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Partitioning Design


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Partitioning Design

  1. 1. Partitioning DesignFor Performance and Maintainability Martin Cairns
  2. 2. Who am I?
  3. 3. Partitioning DefinedPartitioning (noun)1. the action or state of dividing or being divided into parts2. a structure dividing a space into two parts Source:
  4. 4. Types of Partitioning• Horizontal • Partition Table by Rows• Vertical • Partition Table by Columns• File Group • Partition Tables by File Group
  5. 5. Horizontal Partitioning Divides the rows into small sets by boundaries Year PK Order ID Product ID Qty Cost Line XML 2010 1 1 1 5 1.5 <Line… 2010 2 1 1 7 2 <Line… 2011 1000000 20000 345 1000 5 <Line… 2011 1000001 20000 347 3000 12 <Line… 2012 2000000 40000 705 8000 3 <Line… 2012 2000001 40001 706 3000 7 <Line…
  6. 6. Vertical Partitioning Divides columns from one table into multiple tables Year PK Order ID … Year PK Line XML 2010 1 1 … 2010 1 <Line… 2010 2 1 … 2010 2 <Line… 2011 1000000 345 … 2011 1000000 <Line… 2011 1000001 347 … 2011 1000001 <Line… 2012 2000000 705 … 2012 2000000 <Line… 2012 2000001 706 … 2012 2000001 <Line…
  7. 7. File Group Partitioning File group partitioning is separating the storage of tables and indexes onto separate database files During a Primary File Group restore the whole database will be offline Separate the system & user tables to allow the quickest restore time Since the partitioned database is made up of smaller parts it is easier to manage the storage location of the files
  8. 8. Using Table Partitioning Supports Horizontal Partitioning Partition Function defines boundaries based on a single column Partition Scheme defines the File Group Inserts automatically supported All partitions share the same definition as the table (indexes, columns, fill factor etc)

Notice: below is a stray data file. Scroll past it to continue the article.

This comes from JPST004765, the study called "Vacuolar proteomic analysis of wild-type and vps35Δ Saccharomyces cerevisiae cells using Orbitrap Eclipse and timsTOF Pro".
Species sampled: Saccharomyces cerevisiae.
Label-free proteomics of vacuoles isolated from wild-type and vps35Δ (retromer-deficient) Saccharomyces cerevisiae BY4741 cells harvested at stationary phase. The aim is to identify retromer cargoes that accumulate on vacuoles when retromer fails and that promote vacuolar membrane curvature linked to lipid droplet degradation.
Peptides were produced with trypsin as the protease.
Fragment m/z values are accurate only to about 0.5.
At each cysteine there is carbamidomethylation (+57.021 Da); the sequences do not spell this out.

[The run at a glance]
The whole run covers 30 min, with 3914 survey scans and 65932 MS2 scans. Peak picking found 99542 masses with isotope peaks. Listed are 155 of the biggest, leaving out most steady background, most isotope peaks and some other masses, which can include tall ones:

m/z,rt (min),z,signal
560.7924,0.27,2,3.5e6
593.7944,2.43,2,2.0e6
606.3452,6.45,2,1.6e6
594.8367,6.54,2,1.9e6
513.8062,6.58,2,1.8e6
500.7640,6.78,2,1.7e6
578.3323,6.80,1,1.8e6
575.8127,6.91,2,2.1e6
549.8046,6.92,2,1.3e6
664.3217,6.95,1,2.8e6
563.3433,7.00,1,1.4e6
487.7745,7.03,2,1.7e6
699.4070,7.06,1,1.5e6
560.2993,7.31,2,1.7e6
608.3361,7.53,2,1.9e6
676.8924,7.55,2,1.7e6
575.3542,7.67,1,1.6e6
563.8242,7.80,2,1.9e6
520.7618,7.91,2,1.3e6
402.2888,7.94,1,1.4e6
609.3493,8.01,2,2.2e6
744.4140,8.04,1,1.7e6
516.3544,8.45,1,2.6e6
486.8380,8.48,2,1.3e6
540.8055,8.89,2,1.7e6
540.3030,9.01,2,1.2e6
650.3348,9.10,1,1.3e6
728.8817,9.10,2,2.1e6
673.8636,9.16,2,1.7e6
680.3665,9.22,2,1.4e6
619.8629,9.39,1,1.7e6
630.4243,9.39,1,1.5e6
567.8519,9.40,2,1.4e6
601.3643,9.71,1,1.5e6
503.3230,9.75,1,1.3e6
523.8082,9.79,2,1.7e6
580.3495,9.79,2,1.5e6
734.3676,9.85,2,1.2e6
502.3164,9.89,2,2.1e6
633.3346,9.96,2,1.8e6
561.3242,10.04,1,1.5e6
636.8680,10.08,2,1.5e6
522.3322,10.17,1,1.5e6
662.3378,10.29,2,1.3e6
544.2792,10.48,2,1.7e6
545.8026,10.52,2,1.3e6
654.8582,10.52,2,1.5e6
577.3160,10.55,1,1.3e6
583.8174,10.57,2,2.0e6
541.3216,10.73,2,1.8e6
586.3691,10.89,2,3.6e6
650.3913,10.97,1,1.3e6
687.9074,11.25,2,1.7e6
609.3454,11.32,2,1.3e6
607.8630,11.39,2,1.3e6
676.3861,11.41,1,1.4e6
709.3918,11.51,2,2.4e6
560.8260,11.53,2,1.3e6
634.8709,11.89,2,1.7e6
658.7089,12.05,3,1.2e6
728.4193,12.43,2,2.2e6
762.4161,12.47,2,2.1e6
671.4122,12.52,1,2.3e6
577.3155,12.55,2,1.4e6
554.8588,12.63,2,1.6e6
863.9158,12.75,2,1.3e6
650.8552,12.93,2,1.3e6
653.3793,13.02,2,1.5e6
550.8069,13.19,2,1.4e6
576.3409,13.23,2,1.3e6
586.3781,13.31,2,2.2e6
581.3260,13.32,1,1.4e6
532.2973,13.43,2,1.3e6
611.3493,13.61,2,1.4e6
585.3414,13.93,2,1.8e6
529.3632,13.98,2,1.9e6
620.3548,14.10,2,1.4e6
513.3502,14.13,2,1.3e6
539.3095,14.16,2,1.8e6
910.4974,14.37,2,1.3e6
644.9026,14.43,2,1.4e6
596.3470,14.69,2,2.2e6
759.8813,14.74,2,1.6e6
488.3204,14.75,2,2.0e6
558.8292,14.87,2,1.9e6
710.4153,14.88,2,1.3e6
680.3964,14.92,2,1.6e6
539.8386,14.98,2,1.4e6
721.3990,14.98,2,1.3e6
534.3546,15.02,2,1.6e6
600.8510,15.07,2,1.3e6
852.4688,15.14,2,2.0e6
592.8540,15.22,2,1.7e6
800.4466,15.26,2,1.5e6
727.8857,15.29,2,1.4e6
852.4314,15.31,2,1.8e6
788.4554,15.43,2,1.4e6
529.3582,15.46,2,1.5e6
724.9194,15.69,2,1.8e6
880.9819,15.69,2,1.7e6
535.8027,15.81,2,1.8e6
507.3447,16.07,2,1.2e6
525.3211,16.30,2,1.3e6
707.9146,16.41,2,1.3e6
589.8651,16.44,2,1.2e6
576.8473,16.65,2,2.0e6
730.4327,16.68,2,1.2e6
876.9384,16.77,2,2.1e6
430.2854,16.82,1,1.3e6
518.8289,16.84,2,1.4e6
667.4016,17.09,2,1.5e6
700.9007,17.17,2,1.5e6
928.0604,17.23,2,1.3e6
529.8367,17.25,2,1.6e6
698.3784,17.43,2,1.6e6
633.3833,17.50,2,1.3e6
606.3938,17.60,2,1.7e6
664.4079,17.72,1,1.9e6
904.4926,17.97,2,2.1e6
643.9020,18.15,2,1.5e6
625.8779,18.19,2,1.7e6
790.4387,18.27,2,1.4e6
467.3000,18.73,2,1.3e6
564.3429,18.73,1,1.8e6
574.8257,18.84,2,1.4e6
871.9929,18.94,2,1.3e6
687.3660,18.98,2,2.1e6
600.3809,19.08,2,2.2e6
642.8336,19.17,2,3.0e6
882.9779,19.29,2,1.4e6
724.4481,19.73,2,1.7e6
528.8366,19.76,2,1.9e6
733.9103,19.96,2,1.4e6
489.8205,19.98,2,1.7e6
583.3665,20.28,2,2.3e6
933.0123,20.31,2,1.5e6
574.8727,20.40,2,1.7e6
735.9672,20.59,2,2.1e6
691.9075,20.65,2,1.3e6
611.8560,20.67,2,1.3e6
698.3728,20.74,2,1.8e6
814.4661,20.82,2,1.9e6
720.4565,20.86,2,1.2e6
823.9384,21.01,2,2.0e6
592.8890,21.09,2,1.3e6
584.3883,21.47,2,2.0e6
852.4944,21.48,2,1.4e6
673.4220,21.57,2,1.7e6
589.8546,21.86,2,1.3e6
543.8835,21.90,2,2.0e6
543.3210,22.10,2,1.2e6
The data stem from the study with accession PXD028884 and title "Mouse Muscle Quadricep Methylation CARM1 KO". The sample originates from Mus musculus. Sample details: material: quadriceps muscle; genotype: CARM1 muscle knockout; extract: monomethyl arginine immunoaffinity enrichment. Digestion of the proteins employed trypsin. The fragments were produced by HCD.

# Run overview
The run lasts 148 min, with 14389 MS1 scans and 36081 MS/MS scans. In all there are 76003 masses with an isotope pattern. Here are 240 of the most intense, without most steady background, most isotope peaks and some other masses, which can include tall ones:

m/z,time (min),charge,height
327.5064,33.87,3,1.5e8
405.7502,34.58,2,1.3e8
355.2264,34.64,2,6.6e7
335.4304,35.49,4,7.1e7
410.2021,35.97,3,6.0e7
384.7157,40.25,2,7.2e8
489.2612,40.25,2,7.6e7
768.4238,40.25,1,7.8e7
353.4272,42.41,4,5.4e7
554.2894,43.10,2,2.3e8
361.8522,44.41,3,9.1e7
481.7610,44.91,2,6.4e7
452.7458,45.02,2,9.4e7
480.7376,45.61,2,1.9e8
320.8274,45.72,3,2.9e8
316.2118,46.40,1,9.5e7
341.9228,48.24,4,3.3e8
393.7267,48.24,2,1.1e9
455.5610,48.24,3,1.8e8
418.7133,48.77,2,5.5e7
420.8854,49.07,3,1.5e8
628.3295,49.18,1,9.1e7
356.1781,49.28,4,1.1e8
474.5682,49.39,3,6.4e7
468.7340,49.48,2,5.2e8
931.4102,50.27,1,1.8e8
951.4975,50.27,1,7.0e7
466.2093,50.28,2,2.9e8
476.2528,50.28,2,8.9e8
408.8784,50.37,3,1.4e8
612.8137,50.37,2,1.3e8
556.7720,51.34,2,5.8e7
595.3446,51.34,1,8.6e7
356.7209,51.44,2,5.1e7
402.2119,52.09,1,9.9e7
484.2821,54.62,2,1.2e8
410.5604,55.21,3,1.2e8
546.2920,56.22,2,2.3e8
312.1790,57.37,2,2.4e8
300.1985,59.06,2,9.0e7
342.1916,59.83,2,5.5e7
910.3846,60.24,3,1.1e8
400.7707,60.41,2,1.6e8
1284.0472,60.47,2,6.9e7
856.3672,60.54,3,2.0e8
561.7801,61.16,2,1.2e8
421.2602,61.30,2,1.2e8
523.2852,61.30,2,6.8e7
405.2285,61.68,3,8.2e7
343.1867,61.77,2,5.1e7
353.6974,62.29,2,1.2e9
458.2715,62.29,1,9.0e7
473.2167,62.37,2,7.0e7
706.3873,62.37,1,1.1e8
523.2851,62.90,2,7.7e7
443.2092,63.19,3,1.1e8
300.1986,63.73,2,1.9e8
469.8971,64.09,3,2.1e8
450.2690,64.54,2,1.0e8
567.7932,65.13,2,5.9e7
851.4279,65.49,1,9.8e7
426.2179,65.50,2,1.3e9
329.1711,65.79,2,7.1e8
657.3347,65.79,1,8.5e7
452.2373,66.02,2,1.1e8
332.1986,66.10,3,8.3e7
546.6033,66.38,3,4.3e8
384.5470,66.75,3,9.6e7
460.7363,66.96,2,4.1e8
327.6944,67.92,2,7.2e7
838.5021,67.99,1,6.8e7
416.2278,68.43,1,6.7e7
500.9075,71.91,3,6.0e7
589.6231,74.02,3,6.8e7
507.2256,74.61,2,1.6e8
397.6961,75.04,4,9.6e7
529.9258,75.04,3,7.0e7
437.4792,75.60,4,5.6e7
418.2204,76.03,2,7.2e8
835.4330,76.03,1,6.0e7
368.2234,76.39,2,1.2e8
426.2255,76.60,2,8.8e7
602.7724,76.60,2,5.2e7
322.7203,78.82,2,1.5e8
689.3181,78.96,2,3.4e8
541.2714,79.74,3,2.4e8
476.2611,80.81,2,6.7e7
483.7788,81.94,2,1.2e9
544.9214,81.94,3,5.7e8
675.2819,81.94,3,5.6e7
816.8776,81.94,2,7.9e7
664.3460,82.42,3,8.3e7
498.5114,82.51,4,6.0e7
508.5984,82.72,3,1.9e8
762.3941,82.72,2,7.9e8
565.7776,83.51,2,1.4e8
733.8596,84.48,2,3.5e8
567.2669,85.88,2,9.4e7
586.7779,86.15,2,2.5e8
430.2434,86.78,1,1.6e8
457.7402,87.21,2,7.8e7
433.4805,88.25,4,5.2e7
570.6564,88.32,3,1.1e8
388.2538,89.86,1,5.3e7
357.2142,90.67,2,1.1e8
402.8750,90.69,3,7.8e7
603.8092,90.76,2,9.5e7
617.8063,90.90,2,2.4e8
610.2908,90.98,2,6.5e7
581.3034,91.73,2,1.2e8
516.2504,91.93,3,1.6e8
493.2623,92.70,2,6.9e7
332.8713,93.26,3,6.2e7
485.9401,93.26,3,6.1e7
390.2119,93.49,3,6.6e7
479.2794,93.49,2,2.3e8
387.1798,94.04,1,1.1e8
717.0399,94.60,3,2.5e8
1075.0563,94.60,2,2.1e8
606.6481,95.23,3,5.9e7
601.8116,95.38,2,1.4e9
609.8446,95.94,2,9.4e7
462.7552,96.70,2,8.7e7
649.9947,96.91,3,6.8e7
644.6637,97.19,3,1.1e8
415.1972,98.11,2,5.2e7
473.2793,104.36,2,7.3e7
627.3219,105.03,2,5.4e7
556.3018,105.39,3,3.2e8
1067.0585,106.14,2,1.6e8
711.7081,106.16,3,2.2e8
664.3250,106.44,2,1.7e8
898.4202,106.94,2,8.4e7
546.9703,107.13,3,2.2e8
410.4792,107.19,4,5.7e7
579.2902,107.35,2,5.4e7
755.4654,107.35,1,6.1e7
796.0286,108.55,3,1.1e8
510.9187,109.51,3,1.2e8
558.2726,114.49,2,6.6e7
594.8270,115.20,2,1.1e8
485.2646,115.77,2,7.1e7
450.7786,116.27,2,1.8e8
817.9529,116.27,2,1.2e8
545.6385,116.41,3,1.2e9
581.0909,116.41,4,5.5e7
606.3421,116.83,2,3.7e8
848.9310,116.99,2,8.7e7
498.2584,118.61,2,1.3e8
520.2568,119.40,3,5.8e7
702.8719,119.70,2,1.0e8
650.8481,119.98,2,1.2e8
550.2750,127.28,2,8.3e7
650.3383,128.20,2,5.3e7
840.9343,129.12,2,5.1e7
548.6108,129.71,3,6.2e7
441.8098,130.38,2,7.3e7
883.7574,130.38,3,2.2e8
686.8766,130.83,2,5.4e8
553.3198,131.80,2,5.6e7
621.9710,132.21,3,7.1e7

9. 9. Table Level Limitations Only ~200 steps for each statistics across the whole table Online Index rebuilds are for the whole table not individual partitions Fill Factor Lock settings (Row, Page, Escalation, etc) Indexes are defined for the whole table rather than partitions
  10. 10. Using View Partitioning View Partitioning allows you to overcome Table Level Constraints Check Constraints used to define partitions Combine all tables with a UNION ALL View Can be used together with Table Partitioning Trigger required to allow INSERT with Identity column Allows more complex partitioning schemes
  11. 11. Candidates for Partitioning Large vs. Small Tables Replicated vs. Non-Replicated Tables Normal vs. BLOB columns Write Heavy Current data vs. Heavily Read Historic data Read Write vs. Read Only Tables
  12. 12. Partial Database Availability Also referred to as Piecemeal Restore Full Recovery Model is Required Individual File & File Groups Restore Only the Primary File Group is required to restore a database Allows restoring a subset of a correctly partitioned database for quicker recovery from a disaster
  13. 13. Tipping Point Why is it Table Scanning As the number of rows in a table increase the depth of the B+Tree increases The number of Page Reads for a lookup is equal to the depth of the B+Tree The Tipping Point is the point where a Full Table Scan requires less Page Reads than the lookups
  14. 14. What Does Partition Give Us Choices  Using different Tiers of Storage  Allows quicker recovery strategies  Allows partial restores of the database Performance  Allows reduction of overhead of backups  Allows better query plans due to more accurate statistics on large tables
  15. 15. Demos Moving Tables to File Groups Partial Restore + Using Partial Restore to Initialise Replication Moving Partition Between Tables For Current vs. Historic Show how View Partitioning can present a single view of all tables & still support partition elimination